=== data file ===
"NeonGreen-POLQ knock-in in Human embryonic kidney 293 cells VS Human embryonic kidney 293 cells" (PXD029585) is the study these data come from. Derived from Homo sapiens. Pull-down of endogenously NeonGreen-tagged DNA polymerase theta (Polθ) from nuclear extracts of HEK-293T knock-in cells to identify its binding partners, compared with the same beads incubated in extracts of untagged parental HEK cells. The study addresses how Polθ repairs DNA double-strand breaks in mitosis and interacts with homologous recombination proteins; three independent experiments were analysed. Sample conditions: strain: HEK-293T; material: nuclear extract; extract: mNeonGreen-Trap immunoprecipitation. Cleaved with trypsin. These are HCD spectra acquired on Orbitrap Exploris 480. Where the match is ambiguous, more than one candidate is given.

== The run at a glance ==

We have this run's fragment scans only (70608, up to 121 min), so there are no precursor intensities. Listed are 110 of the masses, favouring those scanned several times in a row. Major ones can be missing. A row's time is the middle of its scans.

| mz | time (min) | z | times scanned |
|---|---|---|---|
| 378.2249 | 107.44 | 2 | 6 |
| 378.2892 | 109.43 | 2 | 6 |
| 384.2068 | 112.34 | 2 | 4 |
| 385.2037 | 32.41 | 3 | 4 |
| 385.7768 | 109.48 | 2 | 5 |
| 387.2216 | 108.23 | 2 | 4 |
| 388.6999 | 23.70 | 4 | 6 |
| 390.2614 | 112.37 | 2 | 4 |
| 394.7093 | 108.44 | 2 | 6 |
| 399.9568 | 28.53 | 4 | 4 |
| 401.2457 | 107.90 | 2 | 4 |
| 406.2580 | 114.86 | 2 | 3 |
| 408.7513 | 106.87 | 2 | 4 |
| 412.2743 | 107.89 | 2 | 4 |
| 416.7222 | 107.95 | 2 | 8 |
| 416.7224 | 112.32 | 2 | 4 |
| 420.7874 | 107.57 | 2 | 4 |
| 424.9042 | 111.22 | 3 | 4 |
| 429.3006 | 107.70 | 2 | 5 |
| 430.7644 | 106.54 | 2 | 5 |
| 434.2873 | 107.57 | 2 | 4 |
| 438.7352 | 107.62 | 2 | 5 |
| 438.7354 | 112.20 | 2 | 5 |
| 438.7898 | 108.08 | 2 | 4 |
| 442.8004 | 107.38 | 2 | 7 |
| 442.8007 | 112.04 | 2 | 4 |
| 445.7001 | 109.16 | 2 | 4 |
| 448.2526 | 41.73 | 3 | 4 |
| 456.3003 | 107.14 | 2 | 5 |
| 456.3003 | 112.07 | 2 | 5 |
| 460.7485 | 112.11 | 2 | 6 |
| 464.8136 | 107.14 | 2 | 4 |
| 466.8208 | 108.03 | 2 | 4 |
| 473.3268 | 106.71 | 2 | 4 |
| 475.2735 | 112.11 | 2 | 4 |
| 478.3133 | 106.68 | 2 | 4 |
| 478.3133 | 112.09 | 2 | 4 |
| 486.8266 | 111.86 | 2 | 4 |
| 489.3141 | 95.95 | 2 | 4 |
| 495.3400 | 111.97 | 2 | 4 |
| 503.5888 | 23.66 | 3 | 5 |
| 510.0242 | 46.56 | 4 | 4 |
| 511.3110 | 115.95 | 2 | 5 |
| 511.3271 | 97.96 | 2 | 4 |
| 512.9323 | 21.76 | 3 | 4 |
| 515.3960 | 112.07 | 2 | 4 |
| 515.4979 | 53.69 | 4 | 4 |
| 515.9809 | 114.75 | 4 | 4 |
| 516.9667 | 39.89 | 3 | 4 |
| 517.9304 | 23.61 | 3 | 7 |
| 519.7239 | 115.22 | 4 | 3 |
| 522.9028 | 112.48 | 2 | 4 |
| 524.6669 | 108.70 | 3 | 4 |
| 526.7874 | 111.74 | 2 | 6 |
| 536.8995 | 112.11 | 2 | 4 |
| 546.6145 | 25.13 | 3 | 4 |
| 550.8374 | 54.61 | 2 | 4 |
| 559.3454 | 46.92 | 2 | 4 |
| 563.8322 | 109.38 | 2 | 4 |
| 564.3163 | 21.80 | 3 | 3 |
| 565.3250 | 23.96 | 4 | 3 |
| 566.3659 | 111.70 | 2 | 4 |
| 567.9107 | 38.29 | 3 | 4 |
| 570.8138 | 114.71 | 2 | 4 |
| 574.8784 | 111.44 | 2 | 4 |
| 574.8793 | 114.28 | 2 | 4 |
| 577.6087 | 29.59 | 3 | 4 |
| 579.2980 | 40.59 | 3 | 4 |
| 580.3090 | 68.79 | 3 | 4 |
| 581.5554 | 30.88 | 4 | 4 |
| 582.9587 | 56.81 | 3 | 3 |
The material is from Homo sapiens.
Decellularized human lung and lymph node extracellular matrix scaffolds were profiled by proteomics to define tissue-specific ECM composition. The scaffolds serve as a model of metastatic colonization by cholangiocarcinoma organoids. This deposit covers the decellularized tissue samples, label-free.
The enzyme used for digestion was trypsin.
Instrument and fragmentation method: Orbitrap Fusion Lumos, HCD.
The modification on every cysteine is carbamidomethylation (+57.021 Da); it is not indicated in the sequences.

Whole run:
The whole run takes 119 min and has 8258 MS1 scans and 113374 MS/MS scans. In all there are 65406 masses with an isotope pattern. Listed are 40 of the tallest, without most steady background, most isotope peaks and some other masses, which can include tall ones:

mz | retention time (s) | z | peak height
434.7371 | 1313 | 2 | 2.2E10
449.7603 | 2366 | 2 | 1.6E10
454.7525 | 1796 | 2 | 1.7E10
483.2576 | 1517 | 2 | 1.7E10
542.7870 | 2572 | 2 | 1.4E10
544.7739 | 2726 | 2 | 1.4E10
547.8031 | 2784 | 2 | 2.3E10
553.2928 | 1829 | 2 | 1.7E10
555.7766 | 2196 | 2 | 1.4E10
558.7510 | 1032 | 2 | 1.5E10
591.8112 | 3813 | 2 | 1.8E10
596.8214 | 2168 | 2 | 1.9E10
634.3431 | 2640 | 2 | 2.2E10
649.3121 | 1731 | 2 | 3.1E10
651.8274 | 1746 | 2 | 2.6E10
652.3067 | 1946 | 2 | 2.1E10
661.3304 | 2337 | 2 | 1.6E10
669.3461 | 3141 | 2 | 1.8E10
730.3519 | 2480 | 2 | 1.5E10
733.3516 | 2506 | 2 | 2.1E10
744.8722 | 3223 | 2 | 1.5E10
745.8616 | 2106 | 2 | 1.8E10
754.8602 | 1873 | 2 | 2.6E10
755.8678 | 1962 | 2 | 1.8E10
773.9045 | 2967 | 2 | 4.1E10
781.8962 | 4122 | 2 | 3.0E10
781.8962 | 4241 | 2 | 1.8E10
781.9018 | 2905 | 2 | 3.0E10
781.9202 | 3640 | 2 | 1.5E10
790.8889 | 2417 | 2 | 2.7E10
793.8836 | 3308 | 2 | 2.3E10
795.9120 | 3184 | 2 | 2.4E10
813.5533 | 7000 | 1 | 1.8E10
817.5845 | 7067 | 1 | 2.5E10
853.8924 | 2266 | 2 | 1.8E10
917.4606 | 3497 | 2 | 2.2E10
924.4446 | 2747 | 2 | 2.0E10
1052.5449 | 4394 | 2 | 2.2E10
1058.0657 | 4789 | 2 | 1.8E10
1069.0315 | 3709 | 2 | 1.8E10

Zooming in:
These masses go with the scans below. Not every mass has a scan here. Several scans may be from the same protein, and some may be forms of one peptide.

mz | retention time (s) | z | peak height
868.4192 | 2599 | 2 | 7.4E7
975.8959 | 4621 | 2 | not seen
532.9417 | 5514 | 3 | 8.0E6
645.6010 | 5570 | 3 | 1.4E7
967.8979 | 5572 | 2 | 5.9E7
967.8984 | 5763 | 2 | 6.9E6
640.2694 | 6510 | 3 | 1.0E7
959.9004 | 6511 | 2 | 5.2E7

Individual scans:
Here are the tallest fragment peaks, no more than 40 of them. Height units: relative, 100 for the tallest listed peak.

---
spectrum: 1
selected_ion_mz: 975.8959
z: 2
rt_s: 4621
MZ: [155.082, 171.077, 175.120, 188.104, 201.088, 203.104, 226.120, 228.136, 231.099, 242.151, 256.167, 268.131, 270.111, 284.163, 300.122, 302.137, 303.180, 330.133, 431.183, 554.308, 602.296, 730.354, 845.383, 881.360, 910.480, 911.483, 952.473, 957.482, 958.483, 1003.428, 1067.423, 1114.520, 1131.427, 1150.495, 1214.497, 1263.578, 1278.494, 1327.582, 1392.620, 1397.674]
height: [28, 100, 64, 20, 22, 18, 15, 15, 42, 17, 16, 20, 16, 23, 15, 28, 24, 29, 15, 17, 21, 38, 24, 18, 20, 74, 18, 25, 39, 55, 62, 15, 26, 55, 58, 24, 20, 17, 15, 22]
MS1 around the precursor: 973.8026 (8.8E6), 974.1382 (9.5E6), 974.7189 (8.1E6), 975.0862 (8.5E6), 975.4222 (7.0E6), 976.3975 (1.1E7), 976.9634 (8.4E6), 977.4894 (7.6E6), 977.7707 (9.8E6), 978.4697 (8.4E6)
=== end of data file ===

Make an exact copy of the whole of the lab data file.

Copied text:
"NeonGreen-POLQ knock-in in Human embryonic kidney 293 cells VS Human embryonic kidney 293 cells" (PXD029585) is the study these data come from. Derived from Homo sapiens. Pull-down of endogenously NeonGreen-tagged DNA polymerase theta (Polθ) from nuclear extracts of HEK-293T knock-in cells to identify its binding partners, compared with the same beads incubated in extracts of untagged parental HEK cells. The study addresses how Polθ repairs DNA double-strand breaks in mitosis and interacts with homologous recombination proteins; three independent experiments were analysed. Sample conditions: strain: HEK-293T; material: nuclear extract; extract: mNeonGreen-Trap immunoprecipitation. Cleaved with trypsin. These are HCD spectra acquired on Orbitrap Exploris 480. Where the match is ambiguous, more than one candidate is given.

== The run at a glance ==

We have this run's fragment scans only (70608, up to 121 min), so there are no precursor intensities. Listed are 110 of the masses, favouring those scanned several times in a row. Major ones can be missing. A row's time is the middle of its scans.

| mz | time (min) | z | times scanned |
|---|---|---|---|
| 378.2249 | 107.44 | 2 | 6 |
| 378.2892 | 109.43 | 2 | 6 |
| 384.2068 | 112.34 | 2 | 4 |
| 385.2037 | 32.41 | 3 | 4 |
| 385.7768 | 109.48 | 2 | 5 |
| 387.2216 | 108.23 | 2 | 4 |
| 388.6999 | 23.70 | 4 | 6 |
| 390.2614 | 112.37 | 2 | 4 |
| 394.7093 | 108.44 | 2 | 6 |
| 399.9568 | 28.53 | 4 | 4 |
| 401.2457 | 107.90 | 2 | 4 |
| 406.2580 | 114.86 | 2 | 3 |
| 408.7513 | 106.87 | 2 | 4 |
| 412.2743 | 107.89 | 2 | 4 |
| 416.7222 | 107.95 | 2 | 8 |
| 416.7224 | 112.32 | 2 | 4 |
| 420.7874 | 107.57 | 2 | 4 |
| 424.9042 | 111.22 | 3 | 4 |
| 429.3006 | 107.70 | 2 | 5 |
| 430.7644 | 106.54 | 2 | 5 |
| 434.2873 | 107.57 | 2 | 4 |
| 438.7352 | 107.62 | 2 | 5 |
| 438.7354 | 112.20 | 2 | 5 |
| 438.7898 | 108.08 | 2 | 4 |
| 442.8004 | 107.38 | 2 | 7 |
| 442.8007 | 112.04 | 2 | 4 |
| 445.7001 | 109.16 | 2 | 4 |
| 448.2526 | 41.73 | 3 | 4 |
| 456.3003 | 107.14 | 2 | 5 |
| 456.3003 | 112.07 | 2 | 5 |
| 460.7485 | 112.11 | 2 | 6 |
| 464.8136 | 107.14 | 2 | 4 |
| 466.8208 | 108.03 | 2 | 4 |
| 473.3268 | 106.71 | 2 | 4 |
| 475.2735 | 112.11 | 2 | 4 |
| 478.3133 | 106.68 | 2 | 4 |
| 478.3133 | 112.09 | 2 | 4 |
| 486.8266 | 111.86 | 2 | 4 |
| 489.3141 | 95.95 | 2 | 4 |
| 495.3400 | 111.97 | 2 | 4 |
| 503.5888 | 23.66 | 3 | 5 |
| 510.0242 | 46.56 | 4 | 4 |
| 511.3110 | 115.95 | 2 | 5 |
| 511.3271 | 97.96 | 2 | 4 |
| 512.9323 | 21.76 | 3 | 4 |
| 515.3960 | 112.07 | 2 | 4 |
| 515.4979 | 53.69 | 4 | 4 |
| 515.9809 | 114.75 | 4 | 4 |
| 516.9667 | 39.89 | 3 | 4 |
| 517.9304 | 23.61 | 3 | 7 |
| 519.7239 | 115.22 | 4 | 3 |
| 522.9028 | 112.48 | 2 | 4 |
| 524.6669 | 108.70 | 3 | 4 |
| 526.7874 | 111.74 | 2 | 6 |
| 536.8995 | 112.11 | 2 | 4 |
| 546.6145 | 25.13 | 3 | 4 |
| 550.8374 | 54.61 | 2 | 4 |
| 559.3454 | 46.92 | 2 | 4 |
| 563.8322 | 109.38 | 2 | 4 |
| 564.3163 | 21.80 | 3 | 3 |
| 565.3250 | 23.96 | 4 | 3 |
| 566.3659 | 111.70 | 2 | 4 |
| 567.9107 | 38.29 | 3 | 4 |
| 570.8138 | 114.71 | 2 | 4 |
| 574.8784 | 111.44 | 2 | 4 |
| 574.8793 | 114.28 | 2 | 4 |
| 577.6087 | 29.59 | 3 | 4 |
| 579.2980 | 40.59 | 3 | 4 |
| 580.3090 | 68.79 | 3 | 4 |
| 581.5554 | 30.88 | 4 | 4 |
| 582.9587 | 56.81 | 3 | 3 |
The material is from Homo sapiens.
Decellularized human lung and lymph node extracellular matrix scaffolds were profiled by proteomics to define tissue-specific ECM composition. The scaffolds serve as a model of metastatic colonization by cholangiocarcinoma organoids. This deposit covers the decellularized tissue samples, label-free.
The enzyme used for digestion was trypsin.
Instrument and fragmentation method: Orbitrap Fusion Lumos, HCD.
The modification on every cysteine is carbamidomethylation (+57.021 Da); it is not indicated in the sequences.

Whole run:
The whole run takes 119 min and has 8258 MS1 scans and 113374 MS/MS scans. In all there are 65406 masses with an isotope pattern. Listed are 40 of the tallest, without most steady background, most isotope peaks and some other masses, which can include tall ones:

mz | retention time (s) | z | peak height
434.7371 | 1313 | 2 | 2.2E10
449.7603 | 2366 | 2 | 1.6E10
454.7525 | 1796 | 2 | 1.7E10
483.2576 | 1517 | 2 | 1.7E10
542.7870 | 2572 | 2 | 1.4E10
544.7739 | 2726 | 2 | 1.4E10
547.8031 | 2784 | 2 | 2.3E10
553.2928 | 1829 | 2 | 1.7E10
555.7766 | 2196 | 2 | 1.4E10
558.7510 | 1032 | 2 | 1.5E10
591.8112 | 3813 | 2 | 1.8E10
596.8214 | 2168 | 2 | 1.9E10
634.3431 | 2640 | 2 | 2.2E10
649.3121 | 1731 | 2 | 3.1E10
651.8274 | 1746 | 2 | 2.6E10
652.3067 | 1946 | 2 | 2.1E10
661.3304 | 2337 | 2 | 1.6E10
669.3461 | 3141 | 2 | 1.8E10
730.3519 | 2480 | 2 | 1.5E10
733.3516 | 2506 | 2 | 2.1E10
744.8722 | 3223 | 2 | 1.5E10
745.8616 | 2106 | 2 | 1.8E10
754.8602 | 1873 | 2 | 2.6E10
755.8678 | 1962 | 2 | 1.8E10
773.9045 | 2967 | 2 | 4.1E10
781.8962 | 4122 | 2 | 3.0E10
781.8962 | 4241 | 2 | 1.8E10
781.9018 | 2905 | 2 | 3.0E10
781.9202 | 3640 | 2 | 1.5E10
790.8889 | 2417 | 2 | 2.7E10
793.8836 | 3308 | 2 | 2.3E10
795.9120 | 3184 | 2 | 2.4E10
813.5533 | 7000 | 1 | 1.8E10
817.5845 | 7067 | 1 | 2.5E10
853.8924 | 2266 | 2 | 1.8E10
917.4606 | 3497 | 2 | 2.2E10
924.4446 | 2747 | 2 | 2.0E10
1052.5449 | 4394 | 2 | 2.2E10
1058.0657 | 4789 | 2 | 1.8E10
1069.0315 | 3709 | 2 | 1.8E10

Zooming in:
These masses go with the scans below. Not every mass has a scan here. Several scans may be from the same protein, and some may be forms of one peptide.

mz | retention time (s) | z | peak height
868.4192 | 2599 | 2 | 7.4E7
975.8959 | 4621 | 2 | not seen
532.9417 | 5514 | 3 | 8.0E6
645.6010 | 5570 | 3 | 1.4E7
967.8979 | 5572 | 2 | 5.9E7
967.8984 | 5763 | 2 | 6.9E6
640.2694 | 6510 | 3 | 1.0E7
959.9004 | 6511 | 2 | 5.2E7

Individual scans:
Here are the tallest fragment peaks, no more than 40 of them. Height units: relative, 100 for the tallest listed peak.

---
spectrum: 1
selected_ion_mz: 975.8959
z: 2
rt_s: 4621
MZ: [155.082, 171.077, 175.120, 188.104, 201.088, 203.104, 226.120, 228.136, 231.099, 242.151, 256.167, 268.131, 270.111, 284.163, 300.122, 302.137, 303.180, 330.133, 431.183, 554.308, 602.296, 730.354, 845.383, 881.360, 910.480, 911.483, 952.473, 957.482, 958.483, 1003.428, 1067.423, 1114.520, 1131.427, 1150.495, 1214.497, 1263.578, 1278.494, 1327.582, 1392.620, 1397.674]
height: [28, 100, 64, 20, 22, 18, 15, 15, 42, 17, 16, 20, 16, 23, 15, 28, 24, 29, 15, 17, 21, 38, 24, 18, 20, 74, 18, 25, 39, 55, 62, 15, 26, 55, 58, 24, 20, 17, 15, 22]
MS1 around the precursor: 973.8026 (8.8E6), 974.1382 (9.5E6), 974.7189 (8.1E6), 975.0862 (8.5E6), 975.4222 (7.0E6), 976.3975 (1.1E7), 976.9634 (8.4E6), 977.4894 (7.6E6), 977.7707 (9.8E6), 978.4697 (8.4E6)